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Smarter Balanced test changes affect California special ed students

Students taking a test.
knittymarie/Flickr (cc by-nc-nd)
Students taking a test.

California education officials have made significant changes to the way hundreds of thousands of special education students take the state's standardized tests. But the modifications have some teachers and parents worried about whether they'll help students. 

“We found some areas that we wanted to improve,” said Keric Ashley, Deputy Superintendent at the California Department of Education.

The changes have to do with the more than two dozen tools available to educators to help special education students take the test. These tools include reading questions aloud, giving frequent breaks, and changing the color of the computer screen to allow a student to see the questions easier.

This year the Smarter Balanced test will allow students to control the volume and pitch on the computer program that reads a question to a student and that reads glossary words related to questions on the test. The test will also now provide Spanish language glossaries to help students who have a disability and who are classified as English Learners.

“What we learned is that accommodations may work for a vast majority of special education students,” Ashley said. “But, like we heard with the text-to-speech changes that we made for some special education students, things didn’t quite work as well as we might have hoped that they would.”

Special education students who take the Smarter Balanced tests typically have disabilities such as autism and other impairments that don’t severely effect a student’s ability to learn. Students with more severe disabilities take other standardized tests instead. Parents have the choice to opt out of the test taking, while the school staff that draws up a student’s Individualized Education Plan can also choose to exempt a student from taking standardized tests.

School staff are busy the next few weeks uploading the accommodations for special education students.

Some teachers are worried that the changes will remove the personal touch that has eased special education students’ test taking anxiety in the past.

Marshall High School resource teacher Mike Finn said he has concerns about several of the new accommodations.

The way the new changes have been explained to him, special students who have the text to speech accommodation have to use it for every question. Automating some accommodations, he said, like having a computer read the student a question eliminates the human touch, and therefore the ability of a teacher to calm a special ed student during testing.

“And the kid is going to put on the headphones and listen to the test while he’s reading along with on the screen," Finn said. "That’s a big change and it sort of robs us of our ability to nuance that."

That’s not good for the student because “what a lot of these accommodations and modifications are doing, from my point of view as an educator, is lowering the student’s test anxiety,” he said.

The wrinkle is that parents and school officials make individual decisions for each special education student. That’s why some psychologists are recommending parents of special education students advocate for their child when the test-taking decisions are made.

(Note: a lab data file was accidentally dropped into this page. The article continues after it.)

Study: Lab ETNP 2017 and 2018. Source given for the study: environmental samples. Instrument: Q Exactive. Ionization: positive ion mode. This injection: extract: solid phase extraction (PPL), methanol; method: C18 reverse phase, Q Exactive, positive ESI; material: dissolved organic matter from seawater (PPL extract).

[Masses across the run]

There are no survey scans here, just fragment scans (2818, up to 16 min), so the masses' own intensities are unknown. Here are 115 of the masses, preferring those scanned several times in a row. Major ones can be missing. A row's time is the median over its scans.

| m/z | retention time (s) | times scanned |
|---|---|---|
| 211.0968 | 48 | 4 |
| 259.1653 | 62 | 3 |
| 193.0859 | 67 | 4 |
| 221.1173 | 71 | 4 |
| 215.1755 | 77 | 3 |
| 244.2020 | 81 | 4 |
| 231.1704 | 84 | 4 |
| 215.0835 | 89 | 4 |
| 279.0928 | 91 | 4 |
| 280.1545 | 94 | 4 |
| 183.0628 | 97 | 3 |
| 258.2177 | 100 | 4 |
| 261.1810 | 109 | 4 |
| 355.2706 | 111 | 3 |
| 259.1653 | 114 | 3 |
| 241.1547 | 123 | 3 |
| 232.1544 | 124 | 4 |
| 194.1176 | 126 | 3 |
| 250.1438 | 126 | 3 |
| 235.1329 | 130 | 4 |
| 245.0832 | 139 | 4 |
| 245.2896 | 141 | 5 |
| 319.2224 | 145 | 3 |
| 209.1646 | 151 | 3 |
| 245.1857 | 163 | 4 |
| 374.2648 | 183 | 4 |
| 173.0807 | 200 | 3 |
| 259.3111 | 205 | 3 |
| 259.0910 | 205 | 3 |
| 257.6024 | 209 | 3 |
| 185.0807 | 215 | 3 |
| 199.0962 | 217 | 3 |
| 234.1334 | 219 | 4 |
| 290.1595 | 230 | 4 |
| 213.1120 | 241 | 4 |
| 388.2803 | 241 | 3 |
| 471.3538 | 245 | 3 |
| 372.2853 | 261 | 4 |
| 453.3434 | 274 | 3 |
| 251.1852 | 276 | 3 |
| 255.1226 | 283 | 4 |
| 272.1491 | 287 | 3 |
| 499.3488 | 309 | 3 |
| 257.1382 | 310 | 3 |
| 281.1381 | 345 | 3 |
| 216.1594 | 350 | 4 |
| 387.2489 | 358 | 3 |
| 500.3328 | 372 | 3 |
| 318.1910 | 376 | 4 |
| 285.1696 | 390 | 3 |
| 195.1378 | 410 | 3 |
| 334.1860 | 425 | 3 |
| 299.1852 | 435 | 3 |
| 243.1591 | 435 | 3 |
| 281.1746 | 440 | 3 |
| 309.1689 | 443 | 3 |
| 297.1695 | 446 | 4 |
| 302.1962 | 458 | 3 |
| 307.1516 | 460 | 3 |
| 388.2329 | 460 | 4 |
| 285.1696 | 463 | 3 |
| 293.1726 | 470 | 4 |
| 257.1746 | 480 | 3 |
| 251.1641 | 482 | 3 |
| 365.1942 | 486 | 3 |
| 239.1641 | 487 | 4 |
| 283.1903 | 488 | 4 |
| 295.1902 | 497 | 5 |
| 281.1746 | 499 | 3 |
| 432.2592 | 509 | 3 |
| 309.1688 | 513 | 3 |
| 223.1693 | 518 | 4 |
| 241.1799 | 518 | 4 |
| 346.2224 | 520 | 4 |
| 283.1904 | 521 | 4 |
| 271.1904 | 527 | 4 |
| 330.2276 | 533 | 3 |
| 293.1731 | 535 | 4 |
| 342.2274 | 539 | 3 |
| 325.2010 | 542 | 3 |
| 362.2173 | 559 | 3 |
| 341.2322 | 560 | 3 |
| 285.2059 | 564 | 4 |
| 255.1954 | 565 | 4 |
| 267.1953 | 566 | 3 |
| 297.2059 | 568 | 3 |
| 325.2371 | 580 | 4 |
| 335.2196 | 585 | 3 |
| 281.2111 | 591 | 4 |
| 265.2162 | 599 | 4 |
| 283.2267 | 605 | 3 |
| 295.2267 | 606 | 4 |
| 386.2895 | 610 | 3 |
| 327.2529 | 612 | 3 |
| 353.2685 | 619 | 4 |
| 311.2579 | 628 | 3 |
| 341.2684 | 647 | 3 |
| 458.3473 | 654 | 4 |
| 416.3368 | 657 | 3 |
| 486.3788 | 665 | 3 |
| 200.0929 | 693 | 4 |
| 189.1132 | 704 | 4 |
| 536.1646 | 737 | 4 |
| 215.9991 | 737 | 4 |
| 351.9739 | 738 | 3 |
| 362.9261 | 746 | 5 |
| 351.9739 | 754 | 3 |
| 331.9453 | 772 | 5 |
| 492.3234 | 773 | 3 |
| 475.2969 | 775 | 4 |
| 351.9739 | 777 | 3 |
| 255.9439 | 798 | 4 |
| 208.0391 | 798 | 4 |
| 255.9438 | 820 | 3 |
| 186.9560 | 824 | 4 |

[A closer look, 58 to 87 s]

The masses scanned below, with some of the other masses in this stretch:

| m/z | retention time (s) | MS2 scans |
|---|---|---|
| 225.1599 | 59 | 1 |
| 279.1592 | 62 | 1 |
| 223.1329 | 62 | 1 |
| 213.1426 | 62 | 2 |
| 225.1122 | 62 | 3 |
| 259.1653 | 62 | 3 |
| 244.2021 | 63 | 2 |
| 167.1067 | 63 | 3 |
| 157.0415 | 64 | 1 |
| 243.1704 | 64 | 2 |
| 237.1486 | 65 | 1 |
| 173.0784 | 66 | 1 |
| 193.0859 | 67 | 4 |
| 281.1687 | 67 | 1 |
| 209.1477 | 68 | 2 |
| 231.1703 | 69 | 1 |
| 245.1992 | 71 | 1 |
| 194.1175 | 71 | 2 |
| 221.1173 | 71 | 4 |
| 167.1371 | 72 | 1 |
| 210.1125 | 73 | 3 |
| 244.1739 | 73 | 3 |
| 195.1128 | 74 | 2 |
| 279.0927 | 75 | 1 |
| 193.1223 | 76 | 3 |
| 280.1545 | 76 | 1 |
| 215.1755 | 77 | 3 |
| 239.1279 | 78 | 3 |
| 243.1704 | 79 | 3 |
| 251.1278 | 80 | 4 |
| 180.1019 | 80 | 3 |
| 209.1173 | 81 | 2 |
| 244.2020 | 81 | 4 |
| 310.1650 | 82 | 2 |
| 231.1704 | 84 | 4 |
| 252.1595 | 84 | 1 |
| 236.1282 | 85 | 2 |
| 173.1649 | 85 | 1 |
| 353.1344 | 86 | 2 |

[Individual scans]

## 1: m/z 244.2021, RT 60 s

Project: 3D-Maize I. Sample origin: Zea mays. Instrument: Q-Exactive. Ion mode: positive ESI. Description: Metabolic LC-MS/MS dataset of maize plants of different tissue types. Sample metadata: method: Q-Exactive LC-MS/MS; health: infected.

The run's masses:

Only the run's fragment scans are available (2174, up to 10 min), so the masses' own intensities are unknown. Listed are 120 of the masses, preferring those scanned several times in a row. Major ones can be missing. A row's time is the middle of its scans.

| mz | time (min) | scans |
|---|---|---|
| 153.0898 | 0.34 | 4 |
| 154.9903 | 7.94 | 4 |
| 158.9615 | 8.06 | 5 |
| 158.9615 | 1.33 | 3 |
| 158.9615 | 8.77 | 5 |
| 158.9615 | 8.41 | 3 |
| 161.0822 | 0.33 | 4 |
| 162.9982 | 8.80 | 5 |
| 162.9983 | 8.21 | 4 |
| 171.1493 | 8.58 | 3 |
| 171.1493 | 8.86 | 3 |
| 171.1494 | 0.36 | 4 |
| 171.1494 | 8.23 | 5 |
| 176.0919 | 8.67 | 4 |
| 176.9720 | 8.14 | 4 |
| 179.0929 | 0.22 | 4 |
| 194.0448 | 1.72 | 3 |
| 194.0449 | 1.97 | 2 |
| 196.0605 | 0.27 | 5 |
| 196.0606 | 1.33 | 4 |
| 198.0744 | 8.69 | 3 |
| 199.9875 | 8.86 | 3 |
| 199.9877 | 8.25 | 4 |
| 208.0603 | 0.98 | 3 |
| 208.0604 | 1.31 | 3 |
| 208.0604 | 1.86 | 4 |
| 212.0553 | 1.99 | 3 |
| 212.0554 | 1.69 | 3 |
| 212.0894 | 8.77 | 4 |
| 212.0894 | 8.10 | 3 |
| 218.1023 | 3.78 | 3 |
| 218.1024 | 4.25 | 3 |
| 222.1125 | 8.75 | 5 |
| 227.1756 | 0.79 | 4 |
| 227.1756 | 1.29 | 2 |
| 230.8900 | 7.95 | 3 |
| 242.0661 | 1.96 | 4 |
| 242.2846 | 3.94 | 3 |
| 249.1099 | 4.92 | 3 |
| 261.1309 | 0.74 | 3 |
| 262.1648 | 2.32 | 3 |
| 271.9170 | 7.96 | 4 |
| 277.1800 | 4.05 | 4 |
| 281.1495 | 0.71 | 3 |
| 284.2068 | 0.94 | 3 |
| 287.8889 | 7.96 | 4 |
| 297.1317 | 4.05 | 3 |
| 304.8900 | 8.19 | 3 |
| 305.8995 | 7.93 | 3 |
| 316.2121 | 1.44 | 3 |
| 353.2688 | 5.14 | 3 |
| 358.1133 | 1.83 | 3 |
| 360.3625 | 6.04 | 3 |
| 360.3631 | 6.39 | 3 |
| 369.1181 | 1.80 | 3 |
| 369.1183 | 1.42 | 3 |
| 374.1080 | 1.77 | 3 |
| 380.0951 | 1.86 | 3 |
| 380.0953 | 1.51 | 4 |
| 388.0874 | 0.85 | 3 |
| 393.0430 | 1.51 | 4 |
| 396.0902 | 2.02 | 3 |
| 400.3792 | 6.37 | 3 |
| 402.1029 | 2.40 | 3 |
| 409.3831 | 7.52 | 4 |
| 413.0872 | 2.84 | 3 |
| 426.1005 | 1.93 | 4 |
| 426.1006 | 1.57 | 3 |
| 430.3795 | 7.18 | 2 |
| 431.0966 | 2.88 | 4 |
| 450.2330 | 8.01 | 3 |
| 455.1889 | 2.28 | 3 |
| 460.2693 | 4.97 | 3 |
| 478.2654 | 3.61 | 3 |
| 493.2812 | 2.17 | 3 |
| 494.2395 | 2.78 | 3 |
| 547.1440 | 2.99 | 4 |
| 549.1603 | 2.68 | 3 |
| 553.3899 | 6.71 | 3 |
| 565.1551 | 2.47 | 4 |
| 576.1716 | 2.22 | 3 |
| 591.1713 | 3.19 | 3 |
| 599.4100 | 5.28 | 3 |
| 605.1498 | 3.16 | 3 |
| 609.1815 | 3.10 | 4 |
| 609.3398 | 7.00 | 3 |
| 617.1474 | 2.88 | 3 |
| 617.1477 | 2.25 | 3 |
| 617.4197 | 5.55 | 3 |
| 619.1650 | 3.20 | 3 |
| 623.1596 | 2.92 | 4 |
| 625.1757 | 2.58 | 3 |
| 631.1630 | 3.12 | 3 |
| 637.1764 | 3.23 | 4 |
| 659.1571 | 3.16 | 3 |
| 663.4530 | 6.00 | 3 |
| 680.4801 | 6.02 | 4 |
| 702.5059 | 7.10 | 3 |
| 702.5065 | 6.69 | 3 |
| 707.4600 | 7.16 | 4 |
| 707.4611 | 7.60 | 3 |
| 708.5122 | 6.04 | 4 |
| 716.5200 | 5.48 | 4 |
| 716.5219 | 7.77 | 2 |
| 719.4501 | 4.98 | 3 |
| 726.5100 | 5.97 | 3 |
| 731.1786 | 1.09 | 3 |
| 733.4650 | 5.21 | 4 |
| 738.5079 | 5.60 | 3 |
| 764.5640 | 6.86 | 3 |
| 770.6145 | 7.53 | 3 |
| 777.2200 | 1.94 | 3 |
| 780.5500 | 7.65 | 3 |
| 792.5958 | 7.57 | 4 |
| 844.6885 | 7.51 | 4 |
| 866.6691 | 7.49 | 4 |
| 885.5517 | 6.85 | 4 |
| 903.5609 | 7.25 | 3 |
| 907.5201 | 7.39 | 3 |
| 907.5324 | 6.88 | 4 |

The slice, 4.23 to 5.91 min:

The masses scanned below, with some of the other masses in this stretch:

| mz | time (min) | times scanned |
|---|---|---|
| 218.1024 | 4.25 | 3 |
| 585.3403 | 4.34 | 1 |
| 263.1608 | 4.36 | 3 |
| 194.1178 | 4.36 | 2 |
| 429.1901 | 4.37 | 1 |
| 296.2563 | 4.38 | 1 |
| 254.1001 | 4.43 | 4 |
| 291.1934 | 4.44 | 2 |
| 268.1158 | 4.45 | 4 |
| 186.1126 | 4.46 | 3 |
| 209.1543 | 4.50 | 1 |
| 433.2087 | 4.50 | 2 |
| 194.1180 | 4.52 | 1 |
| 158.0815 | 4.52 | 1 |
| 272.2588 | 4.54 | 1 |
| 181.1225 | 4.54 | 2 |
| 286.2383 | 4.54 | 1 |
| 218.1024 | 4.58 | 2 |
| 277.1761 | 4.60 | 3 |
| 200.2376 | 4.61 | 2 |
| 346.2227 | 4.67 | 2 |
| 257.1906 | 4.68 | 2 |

Federal law requires special education students to take standardized tests. The state’s change this year to how it gives the test to this population signals how the state is balancing that requirement with the learning and emotional needs of those students.

Parents of special education students are torn about whether to opt their students out of the Smarter Balanced tests.

“The fact that they’re asked to do the testing, I think it’s too much,” said Janae Ellis, the mother of an 11th grade boy with autism who’s set to take the Smarter Balanced test in the next few weeks at Palm Springs High School. She opted him out of state tests in the early grades. When he has taken tests he’s had longer time to take it and has had questions read aloud.

“My son especially suffers from anxiety, greatly," she said. "It’s hard enough for them to get to school and deal with their issues of whatever their personal disability issue is.”

Now though, she has a lot of confidence in the staff at her son’s school and that led her to give the OK for him to take the test in the next few weeks. But she has not talked to the staff at her school about the accommodations that will be made for him.

Child psychologists urge parents to be more proactive.

“The kids that seem to really have the system work for them, are the kids that have the really savvy or aggressive parents,” said child psychologist Michelle Matusoff. "The parents who know the system, know their rights, know all about the accommodations they’re eligible for and they insist that these things are implemented, the others just kind of fall by the wayside.”

Child psychologist Matusoff has several recommendations for parents of kids with disabilities scheduled to take the standardized tests.

  • Be familiar with your child’s test taking accommodations
  • Make sure that the testing accommodations agreed to are being implemented
  • Use online resourcesand books that spell out special education laws and tests

She urges kids who have anxiety before and during a test to be aware of their thoughts, think about what feelings they are having and control their breathing.
State officials said more changes to special education accommodations are likely after this spring’s Smarter Balanced tests.

“We do have our independent evaluation in place,” the CDE’s Ashley said. “We have a couple of different companies looking at these results and looking specifically at how accommodations are used and how supports are used to see how we can improve in the future.”